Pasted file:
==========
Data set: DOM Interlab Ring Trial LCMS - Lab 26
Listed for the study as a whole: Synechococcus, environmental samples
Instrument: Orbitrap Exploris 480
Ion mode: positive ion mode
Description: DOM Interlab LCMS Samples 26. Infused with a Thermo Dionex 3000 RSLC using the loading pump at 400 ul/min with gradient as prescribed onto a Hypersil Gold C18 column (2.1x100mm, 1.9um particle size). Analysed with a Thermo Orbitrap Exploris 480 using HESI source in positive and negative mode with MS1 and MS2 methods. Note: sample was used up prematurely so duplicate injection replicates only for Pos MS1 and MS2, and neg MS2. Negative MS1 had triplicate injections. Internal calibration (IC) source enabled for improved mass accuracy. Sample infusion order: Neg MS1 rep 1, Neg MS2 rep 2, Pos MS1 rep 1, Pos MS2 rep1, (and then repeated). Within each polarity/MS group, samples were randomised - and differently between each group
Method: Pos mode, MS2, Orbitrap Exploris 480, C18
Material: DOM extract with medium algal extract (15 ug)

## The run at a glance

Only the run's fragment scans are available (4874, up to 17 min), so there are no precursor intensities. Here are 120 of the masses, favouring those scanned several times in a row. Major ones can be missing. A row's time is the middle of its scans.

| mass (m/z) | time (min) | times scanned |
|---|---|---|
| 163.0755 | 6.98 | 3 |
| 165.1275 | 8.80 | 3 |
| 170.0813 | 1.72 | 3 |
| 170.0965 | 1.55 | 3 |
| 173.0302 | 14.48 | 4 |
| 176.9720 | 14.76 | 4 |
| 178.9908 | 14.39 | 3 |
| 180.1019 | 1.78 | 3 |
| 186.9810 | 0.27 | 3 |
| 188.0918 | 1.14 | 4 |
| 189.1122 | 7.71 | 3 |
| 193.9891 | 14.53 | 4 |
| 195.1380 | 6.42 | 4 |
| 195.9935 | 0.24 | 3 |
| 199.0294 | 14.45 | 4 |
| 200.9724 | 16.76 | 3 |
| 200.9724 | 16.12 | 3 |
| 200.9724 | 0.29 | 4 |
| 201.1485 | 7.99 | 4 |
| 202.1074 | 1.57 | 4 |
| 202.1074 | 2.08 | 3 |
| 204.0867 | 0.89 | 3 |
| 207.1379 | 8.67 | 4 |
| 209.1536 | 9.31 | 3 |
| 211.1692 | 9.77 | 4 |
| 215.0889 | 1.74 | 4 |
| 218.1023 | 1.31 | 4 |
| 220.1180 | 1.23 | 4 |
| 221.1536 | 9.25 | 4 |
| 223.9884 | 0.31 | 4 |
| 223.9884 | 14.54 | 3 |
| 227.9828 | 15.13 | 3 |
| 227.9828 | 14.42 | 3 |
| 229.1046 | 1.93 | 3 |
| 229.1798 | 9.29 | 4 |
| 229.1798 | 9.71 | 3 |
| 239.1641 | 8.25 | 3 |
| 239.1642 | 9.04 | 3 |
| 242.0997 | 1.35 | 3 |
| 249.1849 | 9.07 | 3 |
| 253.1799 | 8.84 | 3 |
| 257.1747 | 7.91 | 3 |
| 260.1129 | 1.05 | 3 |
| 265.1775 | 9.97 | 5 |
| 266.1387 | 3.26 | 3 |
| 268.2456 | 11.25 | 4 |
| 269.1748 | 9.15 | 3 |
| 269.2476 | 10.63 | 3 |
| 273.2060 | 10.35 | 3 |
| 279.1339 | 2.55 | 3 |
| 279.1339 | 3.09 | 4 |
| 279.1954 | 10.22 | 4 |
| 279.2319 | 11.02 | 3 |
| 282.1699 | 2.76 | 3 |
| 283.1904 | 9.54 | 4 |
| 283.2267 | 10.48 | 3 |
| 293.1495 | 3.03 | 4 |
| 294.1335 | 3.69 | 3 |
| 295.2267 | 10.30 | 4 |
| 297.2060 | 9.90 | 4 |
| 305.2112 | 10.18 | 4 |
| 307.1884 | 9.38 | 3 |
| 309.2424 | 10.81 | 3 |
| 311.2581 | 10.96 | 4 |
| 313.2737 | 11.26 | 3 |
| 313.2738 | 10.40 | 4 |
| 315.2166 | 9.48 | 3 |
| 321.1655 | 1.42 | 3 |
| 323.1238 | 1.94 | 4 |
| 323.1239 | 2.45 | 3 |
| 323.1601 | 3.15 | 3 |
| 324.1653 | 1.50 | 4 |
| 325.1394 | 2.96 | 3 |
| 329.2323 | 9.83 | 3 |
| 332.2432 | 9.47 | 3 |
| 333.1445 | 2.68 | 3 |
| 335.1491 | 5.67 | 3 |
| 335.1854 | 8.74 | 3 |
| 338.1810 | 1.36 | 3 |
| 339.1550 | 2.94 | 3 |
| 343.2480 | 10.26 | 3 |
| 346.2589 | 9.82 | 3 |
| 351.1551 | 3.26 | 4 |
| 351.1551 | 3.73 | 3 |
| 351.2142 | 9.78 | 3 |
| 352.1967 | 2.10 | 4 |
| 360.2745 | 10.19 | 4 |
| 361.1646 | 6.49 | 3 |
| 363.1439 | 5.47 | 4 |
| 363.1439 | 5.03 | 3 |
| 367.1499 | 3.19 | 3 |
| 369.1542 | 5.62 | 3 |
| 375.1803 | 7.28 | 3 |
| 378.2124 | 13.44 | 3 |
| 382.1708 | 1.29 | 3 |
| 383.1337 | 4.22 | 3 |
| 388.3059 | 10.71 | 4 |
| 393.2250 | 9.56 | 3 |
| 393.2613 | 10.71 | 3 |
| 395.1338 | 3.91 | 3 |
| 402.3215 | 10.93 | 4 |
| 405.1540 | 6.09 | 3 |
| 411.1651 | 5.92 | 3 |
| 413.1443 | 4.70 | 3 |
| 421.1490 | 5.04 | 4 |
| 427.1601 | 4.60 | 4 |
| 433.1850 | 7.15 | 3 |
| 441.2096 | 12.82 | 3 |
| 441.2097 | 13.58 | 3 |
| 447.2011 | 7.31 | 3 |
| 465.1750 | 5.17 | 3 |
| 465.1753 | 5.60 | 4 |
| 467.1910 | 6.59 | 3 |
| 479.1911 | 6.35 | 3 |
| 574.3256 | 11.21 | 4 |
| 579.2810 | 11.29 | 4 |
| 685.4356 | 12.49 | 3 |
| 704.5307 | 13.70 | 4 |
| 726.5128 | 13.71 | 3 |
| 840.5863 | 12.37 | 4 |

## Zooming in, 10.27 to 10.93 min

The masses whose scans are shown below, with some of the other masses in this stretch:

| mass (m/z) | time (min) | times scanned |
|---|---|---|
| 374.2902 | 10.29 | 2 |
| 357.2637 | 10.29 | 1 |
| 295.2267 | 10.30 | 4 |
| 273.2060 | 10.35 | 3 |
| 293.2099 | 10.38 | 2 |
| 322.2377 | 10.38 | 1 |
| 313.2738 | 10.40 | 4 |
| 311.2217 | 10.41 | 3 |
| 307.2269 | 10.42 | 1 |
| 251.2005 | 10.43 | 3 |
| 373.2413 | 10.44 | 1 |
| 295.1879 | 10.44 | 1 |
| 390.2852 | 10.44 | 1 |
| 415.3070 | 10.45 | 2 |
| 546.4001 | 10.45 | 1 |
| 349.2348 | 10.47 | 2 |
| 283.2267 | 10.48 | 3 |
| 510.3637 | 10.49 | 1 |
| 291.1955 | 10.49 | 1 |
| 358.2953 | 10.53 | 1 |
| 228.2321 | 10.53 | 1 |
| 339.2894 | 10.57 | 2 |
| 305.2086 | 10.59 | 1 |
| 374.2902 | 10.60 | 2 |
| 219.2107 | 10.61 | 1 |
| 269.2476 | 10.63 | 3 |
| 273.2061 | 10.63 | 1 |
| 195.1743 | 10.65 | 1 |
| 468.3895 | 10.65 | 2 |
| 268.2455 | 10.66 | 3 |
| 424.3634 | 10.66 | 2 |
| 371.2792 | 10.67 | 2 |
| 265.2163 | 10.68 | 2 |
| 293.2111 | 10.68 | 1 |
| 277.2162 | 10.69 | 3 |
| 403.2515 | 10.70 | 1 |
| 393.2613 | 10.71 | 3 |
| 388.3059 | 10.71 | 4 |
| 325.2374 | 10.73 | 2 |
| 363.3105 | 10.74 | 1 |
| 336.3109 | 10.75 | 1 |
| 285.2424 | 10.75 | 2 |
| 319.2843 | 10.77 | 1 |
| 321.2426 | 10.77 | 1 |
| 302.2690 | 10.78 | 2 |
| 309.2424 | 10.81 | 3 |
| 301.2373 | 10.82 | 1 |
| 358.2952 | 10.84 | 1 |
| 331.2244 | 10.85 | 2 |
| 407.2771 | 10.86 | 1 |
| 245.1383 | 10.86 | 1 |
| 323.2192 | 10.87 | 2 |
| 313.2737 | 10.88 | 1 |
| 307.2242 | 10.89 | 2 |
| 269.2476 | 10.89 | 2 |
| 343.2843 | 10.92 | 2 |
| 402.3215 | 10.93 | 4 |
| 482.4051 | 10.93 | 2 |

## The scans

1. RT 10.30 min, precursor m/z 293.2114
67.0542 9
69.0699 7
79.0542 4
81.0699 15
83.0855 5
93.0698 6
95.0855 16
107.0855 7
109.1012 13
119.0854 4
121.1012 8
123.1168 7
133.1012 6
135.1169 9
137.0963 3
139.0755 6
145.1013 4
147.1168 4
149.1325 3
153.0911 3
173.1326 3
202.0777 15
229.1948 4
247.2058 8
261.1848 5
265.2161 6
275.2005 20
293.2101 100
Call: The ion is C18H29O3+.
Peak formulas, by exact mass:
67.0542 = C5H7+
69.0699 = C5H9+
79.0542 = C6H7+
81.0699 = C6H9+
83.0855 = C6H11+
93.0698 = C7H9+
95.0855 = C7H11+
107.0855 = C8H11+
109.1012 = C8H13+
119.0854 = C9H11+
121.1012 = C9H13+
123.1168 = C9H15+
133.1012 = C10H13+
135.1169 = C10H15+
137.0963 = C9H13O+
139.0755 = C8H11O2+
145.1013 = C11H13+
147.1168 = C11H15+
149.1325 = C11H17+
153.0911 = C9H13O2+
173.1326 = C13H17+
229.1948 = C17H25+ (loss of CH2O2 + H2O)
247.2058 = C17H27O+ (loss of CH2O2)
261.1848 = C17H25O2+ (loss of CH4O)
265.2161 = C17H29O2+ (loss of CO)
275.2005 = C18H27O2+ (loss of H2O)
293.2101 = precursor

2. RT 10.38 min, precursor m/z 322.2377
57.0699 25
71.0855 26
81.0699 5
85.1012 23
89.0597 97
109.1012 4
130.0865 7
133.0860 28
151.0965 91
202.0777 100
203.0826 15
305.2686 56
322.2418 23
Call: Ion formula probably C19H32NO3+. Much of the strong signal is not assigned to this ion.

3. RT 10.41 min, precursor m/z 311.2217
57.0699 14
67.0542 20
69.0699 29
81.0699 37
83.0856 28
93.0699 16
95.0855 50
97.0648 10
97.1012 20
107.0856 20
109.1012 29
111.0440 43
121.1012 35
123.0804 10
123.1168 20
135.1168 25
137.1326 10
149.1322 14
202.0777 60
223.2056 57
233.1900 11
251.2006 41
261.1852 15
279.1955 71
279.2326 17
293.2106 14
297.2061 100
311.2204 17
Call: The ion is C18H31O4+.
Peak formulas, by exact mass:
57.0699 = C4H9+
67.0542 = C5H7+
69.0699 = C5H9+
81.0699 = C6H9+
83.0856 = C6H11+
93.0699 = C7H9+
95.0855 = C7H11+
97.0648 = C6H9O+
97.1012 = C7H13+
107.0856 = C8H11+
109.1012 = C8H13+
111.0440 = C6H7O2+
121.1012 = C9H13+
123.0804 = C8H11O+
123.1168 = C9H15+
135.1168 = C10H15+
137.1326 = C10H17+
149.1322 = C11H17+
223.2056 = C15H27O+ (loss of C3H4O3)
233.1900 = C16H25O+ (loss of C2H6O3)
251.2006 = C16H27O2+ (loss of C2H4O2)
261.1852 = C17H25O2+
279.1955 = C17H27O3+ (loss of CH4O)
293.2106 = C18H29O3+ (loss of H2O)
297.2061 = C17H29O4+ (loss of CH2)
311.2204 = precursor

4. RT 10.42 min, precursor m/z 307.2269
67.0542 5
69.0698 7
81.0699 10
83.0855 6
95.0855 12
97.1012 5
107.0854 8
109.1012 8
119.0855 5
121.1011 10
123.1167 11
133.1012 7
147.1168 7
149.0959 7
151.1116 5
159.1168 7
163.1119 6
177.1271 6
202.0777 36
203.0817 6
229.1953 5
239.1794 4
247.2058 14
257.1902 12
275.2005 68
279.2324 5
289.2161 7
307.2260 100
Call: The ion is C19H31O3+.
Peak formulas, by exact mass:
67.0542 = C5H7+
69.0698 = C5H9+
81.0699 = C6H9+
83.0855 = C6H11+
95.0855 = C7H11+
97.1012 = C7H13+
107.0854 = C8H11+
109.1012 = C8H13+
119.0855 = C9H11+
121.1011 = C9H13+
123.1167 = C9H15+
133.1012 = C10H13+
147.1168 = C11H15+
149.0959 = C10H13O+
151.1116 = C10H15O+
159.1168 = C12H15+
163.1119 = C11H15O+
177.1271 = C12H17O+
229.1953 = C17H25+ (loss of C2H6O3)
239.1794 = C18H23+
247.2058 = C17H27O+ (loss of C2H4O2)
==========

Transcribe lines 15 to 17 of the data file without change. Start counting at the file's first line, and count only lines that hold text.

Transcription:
| 170.0965 | 1.55 | 3 |
| 173.0302 | 14.48 | 4 |
| 176.9720 | 14.76 | 4 |